change of the momentum. More sophisticated applica-
tions with regard to the focusing of a multi-layered Tung-
sten target and back scatter of the cone walls (Tungsten,
Tantalum, Lead) under boundary conditions require the
explicit use of the differential cross-section formula q(θ)
with the form-factor function F(θ). A further feature is
the implementation of the magnetic field B (i.e. vector
potential A) to account for the Lorentz force along the
track of the electrons according to Equation (3). In order
to obtain a reliable statistical foundation, each Monte-
Carlo run has been performed with 500×106 histories.
Figure 7 presents the back scatter properties (wall re-
flectance) of 9 MeV electrons at a high Z wall (W, Ta,
Pb); the corresponding properties of 6, 18 or 20 MeV are
rather similar.
Since the Figures 7 and 8 have methodical character,
we should like to show them already in this section. In
particular, Figure 7 has a fundamental meaning in this
study, namely angle-dependence of the reflectance (back
scatter) of fast electrons at wall consisting of high Z ma-
terial (Tungsten, Tantalum, and Lead). Although Pb
shows the high Z value, the density is much smaller than
that of W or Ta, and therefore according to Figure 7 we
prefer Tungsten as the wall material for focusing. In par-
ticular, Figure 7 represents the essential properties used
in Figure 3.
Figure 8 shows the scatter behavior of fast electrons in
air. In contrast to γ-radiation the scatter of electrons in air
is not negligible. The initial condition in all 3 figures is
an infinitesimally thin pencil ray of electrons. A conse-
quence of these figures is that the multi-target has to be
located in a vacuum in order to keep the lateral scatter
Figure 7. Backscatter (reflection) of fast electrons in depen-
dence of the impinging angle θ.
Figure 8. Comparison of air scatter: 6 MeV and 20 MeV
Open Access IJMPCERO
of electrons as small as possible.
We should also point out that cross-section formulas
used in the theoretical part of the foregoing publication
[2] would lead to a wrong behavior of reflection of elec-
trons (e.g. for angles smaller than 20˚), if the form factor
function F(θ) would have been omitted, since q(θ) would
then be highly diverging. On the other side, it is our par-
ticular interest to exploit small angle back scatter at the
Tungsten wall. At this place it should also be mentioned
that a smaller focusing effect in the multilayer cone is
obtained by the Compton scatter of the γ-radiation, if the
γ-quanta are scattered inside the cone. However, the fo-
cusing of fast electrons is much more significant. Since
the focusing via wall scatter works best with Tungsten,
we do, in general, not present calculations with other
material such as Tantalum or Lead. The only exception
with a Ta/Pb combination of the cone wall is restricted to
one case in order to verify the preference of a Tungsten
wall. In all figures of the section results we have adjusted
the impinging electron beam to real conditions: The ra-
dial distribution at target surface is assumed to be a
Gaussian with σ = 1 mm:
0exp 2Ir Ir
 
2.3.4. Remarks to the Measuremen t Configuration
The measurements have been carried out at a Varian
Clinac, which has been subjected to demounting at the
hospitals ‘Rhön-Klinikum’ in Frankfurt/München-Pasing,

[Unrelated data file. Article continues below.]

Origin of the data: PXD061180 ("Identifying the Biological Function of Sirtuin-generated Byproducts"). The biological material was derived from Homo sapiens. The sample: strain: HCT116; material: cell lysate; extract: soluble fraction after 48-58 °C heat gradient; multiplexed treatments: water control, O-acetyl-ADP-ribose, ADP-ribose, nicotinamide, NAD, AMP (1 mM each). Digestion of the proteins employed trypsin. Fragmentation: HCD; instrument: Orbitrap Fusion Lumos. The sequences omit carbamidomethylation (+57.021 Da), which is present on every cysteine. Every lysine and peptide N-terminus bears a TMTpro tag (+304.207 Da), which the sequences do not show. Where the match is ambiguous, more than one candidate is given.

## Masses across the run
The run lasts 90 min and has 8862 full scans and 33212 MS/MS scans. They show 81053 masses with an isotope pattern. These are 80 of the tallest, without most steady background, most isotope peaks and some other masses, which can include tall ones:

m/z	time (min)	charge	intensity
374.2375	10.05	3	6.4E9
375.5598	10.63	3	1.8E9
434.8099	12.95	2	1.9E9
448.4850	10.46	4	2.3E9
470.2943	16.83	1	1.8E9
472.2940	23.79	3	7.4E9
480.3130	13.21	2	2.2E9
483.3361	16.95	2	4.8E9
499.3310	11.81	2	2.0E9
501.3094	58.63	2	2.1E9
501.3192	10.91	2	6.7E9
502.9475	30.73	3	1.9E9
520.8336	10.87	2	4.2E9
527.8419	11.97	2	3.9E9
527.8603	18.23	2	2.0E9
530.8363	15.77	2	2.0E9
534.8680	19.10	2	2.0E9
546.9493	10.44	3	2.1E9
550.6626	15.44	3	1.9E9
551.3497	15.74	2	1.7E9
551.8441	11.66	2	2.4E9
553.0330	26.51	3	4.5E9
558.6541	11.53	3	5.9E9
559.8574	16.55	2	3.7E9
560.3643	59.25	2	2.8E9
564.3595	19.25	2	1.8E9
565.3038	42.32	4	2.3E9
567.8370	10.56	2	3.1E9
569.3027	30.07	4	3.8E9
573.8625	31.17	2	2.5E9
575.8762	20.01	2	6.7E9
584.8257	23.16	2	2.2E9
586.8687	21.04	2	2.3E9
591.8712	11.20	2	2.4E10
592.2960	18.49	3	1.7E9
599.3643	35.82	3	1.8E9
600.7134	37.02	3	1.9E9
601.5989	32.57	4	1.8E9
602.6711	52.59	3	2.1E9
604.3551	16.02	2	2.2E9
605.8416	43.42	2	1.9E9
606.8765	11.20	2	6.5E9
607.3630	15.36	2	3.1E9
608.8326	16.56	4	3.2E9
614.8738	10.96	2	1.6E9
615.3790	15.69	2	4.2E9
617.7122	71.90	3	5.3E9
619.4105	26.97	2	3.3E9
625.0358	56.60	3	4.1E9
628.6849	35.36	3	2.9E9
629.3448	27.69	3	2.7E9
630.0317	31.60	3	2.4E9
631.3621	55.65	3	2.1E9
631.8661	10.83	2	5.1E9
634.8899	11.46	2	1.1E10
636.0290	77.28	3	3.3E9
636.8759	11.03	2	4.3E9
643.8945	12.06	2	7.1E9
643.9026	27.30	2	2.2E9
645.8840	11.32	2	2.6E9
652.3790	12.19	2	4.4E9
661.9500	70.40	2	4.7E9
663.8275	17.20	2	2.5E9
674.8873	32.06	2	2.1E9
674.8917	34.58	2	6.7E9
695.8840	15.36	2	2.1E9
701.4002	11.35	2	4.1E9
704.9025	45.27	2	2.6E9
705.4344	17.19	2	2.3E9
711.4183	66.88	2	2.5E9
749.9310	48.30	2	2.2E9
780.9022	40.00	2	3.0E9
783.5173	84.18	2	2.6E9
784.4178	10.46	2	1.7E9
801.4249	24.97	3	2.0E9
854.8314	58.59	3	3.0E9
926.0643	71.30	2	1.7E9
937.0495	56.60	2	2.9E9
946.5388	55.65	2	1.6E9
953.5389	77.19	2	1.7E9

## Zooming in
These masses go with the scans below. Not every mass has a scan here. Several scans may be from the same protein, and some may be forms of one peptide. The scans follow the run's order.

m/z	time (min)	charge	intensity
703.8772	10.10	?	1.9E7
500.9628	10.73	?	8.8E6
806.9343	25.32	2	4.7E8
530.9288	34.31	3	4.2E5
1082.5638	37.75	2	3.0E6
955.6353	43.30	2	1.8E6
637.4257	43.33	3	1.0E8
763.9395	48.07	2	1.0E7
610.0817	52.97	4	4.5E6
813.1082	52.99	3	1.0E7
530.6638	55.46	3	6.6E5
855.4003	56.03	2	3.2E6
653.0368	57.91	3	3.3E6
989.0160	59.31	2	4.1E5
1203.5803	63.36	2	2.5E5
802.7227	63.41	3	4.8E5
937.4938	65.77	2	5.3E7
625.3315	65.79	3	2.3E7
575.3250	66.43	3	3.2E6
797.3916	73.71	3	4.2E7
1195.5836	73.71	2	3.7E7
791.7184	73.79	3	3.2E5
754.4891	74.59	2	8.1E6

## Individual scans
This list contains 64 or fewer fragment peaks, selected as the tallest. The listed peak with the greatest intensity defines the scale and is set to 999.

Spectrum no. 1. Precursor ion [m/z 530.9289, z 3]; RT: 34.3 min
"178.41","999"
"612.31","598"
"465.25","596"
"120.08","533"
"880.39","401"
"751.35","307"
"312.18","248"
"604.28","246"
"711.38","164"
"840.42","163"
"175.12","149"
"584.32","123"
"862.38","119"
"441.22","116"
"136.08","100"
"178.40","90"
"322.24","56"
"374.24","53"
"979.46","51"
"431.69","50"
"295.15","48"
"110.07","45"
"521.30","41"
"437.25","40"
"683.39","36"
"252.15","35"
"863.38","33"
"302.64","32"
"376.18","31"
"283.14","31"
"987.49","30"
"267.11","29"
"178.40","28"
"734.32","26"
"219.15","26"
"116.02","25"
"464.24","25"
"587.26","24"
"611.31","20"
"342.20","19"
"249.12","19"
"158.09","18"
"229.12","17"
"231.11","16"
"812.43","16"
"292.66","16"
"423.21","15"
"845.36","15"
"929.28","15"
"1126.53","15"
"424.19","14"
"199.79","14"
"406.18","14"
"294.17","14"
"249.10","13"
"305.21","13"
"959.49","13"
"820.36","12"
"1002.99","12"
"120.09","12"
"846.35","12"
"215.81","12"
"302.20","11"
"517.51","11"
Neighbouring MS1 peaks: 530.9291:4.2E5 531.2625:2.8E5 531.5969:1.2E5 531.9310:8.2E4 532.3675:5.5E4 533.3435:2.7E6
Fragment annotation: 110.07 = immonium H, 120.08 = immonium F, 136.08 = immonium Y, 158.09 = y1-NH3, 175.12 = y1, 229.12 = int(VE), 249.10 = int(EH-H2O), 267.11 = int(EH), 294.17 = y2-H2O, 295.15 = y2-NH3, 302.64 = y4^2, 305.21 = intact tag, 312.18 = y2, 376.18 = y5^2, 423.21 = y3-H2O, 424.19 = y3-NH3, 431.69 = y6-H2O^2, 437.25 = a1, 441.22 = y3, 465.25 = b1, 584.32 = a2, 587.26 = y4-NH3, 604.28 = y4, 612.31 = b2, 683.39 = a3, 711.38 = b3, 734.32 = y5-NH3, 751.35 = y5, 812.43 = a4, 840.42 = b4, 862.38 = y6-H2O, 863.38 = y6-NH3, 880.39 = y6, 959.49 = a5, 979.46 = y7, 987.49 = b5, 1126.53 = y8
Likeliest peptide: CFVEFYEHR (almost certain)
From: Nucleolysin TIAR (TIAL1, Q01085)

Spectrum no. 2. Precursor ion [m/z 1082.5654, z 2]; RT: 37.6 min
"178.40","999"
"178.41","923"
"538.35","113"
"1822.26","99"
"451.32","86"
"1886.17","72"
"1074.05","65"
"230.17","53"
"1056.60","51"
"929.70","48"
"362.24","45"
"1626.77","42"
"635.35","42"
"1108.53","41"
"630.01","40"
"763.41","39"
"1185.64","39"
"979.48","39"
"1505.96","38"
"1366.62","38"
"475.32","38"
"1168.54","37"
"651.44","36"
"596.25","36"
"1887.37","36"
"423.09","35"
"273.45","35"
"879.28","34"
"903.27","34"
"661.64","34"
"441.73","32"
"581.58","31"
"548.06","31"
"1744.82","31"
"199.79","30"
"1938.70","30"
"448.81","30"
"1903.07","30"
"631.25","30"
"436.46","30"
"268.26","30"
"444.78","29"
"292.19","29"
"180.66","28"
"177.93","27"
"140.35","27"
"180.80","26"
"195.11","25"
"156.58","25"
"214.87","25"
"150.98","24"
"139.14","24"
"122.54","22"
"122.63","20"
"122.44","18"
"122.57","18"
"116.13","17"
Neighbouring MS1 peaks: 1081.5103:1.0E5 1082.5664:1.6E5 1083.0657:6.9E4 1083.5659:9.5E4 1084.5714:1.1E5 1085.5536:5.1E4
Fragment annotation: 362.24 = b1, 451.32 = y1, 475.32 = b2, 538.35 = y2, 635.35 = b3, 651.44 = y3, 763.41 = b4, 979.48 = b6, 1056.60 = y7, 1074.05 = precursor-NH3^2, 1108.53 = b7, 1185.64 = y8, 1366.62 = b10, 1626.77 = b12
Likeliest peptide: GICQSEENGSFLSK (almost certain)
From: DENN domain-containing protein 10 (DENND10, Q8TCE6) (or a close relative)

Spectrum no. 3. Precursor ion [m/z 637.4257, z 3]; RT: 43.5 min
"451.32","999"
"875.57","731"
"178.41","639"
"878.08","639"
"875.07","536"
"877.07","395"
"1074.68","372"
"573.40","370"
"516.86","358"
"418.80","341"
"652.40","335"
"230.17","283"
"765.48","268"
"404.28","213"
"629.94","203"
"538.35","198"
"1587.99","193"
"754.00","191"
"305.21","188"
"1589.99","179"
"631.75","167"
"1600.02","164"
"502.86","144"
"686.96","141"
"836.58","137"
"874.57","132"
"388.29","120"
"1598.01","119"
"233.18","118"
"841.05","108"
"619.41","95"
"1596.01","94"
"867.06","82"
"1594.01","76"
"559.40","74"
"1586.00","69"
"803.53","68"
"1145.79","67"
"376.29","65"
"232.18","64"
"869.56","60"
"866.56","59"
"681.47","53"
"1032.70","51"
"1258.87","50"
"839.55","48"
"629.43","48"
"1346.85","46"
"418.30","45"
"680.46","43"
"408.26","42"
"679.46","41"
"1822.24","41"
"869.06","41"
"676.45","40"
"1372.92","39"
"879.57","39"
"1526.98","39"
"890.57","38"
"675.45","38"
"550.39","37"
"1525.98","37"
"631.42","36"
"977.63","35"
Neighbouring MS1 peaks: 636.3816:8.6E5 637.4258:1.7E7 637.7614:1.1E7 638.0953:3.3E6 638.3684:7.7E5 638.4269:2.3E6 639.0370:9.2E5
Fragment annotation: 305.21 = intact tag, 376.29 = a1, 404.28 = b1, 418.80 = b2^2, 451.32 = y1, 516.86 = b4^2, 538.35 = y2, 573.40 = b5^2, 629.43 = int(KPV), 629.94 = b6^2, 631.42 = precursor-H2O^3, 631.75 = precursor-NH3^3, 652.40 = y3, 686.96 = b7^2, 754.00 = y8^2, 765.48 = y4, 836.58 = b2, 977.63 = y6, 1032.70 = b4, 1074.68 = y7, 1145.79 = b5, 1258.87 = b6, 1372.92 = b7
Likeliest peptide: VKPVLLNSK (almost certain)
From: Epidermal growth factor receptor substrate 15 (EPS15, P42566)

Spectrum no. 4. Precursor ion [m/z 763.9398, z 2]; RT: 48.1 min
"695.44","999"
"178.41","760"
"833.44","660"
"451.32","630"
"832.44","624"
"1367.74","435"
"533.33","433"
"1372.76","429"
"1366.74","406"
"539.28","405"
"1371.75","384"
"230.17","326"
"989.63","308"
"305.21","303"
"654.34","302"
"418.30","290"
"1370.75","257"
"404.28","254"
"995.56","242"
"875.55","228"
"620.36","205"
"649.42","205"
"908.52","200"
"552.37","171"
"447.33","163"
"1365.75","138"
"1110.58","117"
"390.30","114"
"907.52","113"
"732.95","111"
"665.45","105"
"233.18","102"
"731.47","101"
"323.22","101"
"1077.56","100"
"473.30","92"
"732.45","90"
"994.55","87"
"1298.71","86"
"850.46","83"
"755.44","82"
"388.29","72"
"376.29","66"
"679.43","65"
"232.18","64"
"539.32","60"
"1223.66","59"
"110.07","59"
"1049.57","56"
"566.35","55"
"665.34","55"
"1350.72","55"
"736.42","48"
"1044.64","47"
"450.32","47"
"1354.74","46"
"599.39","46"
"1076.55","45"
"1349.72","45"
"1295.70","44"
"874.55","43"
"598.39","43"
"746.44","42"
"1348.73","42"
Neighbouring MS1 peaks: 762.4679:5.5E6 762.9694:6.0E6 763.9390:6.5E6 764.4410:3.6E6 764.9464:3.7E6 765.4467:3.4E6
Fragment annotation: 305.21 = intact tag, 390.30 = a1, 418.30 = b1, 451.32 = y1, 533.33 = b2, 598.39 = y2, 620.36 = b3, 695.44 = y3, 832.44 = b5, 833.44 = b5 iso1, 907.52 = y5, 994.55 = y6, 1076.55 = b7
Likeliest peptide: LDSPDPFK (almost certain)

Germany. A free place in the carousel served as the
source for positioning and testing the multi-target. The
preparation of the Tungsten plates and wall with/without
surrounding magnet has been handled in the machine
shop Feuchter (Backnang, Germany) equipped with high
technology facilities necessary for preparing of the mea-
surements. The expenses have been paid by the author
without any further support.
3. Results
The succeeding Figure 9 serves as a reference standard
for all other figures; this figure has been taken from the
previous study [2] and serves as a comparison standard.
The BS production according to Figure 1 (blue curve,
standard target) is scored along the plane immediately
below the Tungsten target. The height at the central axis
(x = y = 0) is normalized to “1”, and the whole behavior
of the intensity distribution shows all disadvantages of
the conventional target, since it decreases slowly, and
even at a radius of 7 cm a noteworthy intensity has been
scored. Thus the domain with r > 1 cm results from mul-
tiple electron scatter in the target with no benefit for any
application and requires a lot of shielding material. The
behavior in the domain r < 1 cm gives raise to study a
multitarget cone with a radius of 1 cm at the end of the
Figure 9. Comparison between standard target (Figure 1)
and multi-layer target, electron energy E = 6 MeV.
cone. The cone consists of 20 layers (distance 5 mm per
layer), total depth: 10 cm, the thickness of the wall
amounts to 0.02 mm Tantalum (inside) and 10 mm Lead
(outside) in contrast to all other cases, where 2 mm Tung-
sten have been used.
It should be pointed out that the application of E = 18
MeV electron energy instead of E = 6 MeV leads to
rather similar properties as shown in Figure 9. Therefore
we do not report them. With regard to all forthcoming
Figures we use standard conditions of the cone wall,
which consists of 2 mm Tungsten (with and without ex-
ternal magnetic field). It should be noted that in all re-
sults we had to assume air between the plates, the cones
were not positioned in vacuum.
Now we want to turn the interest to the three cases ac-
cording to Section 2. We should add that for comparison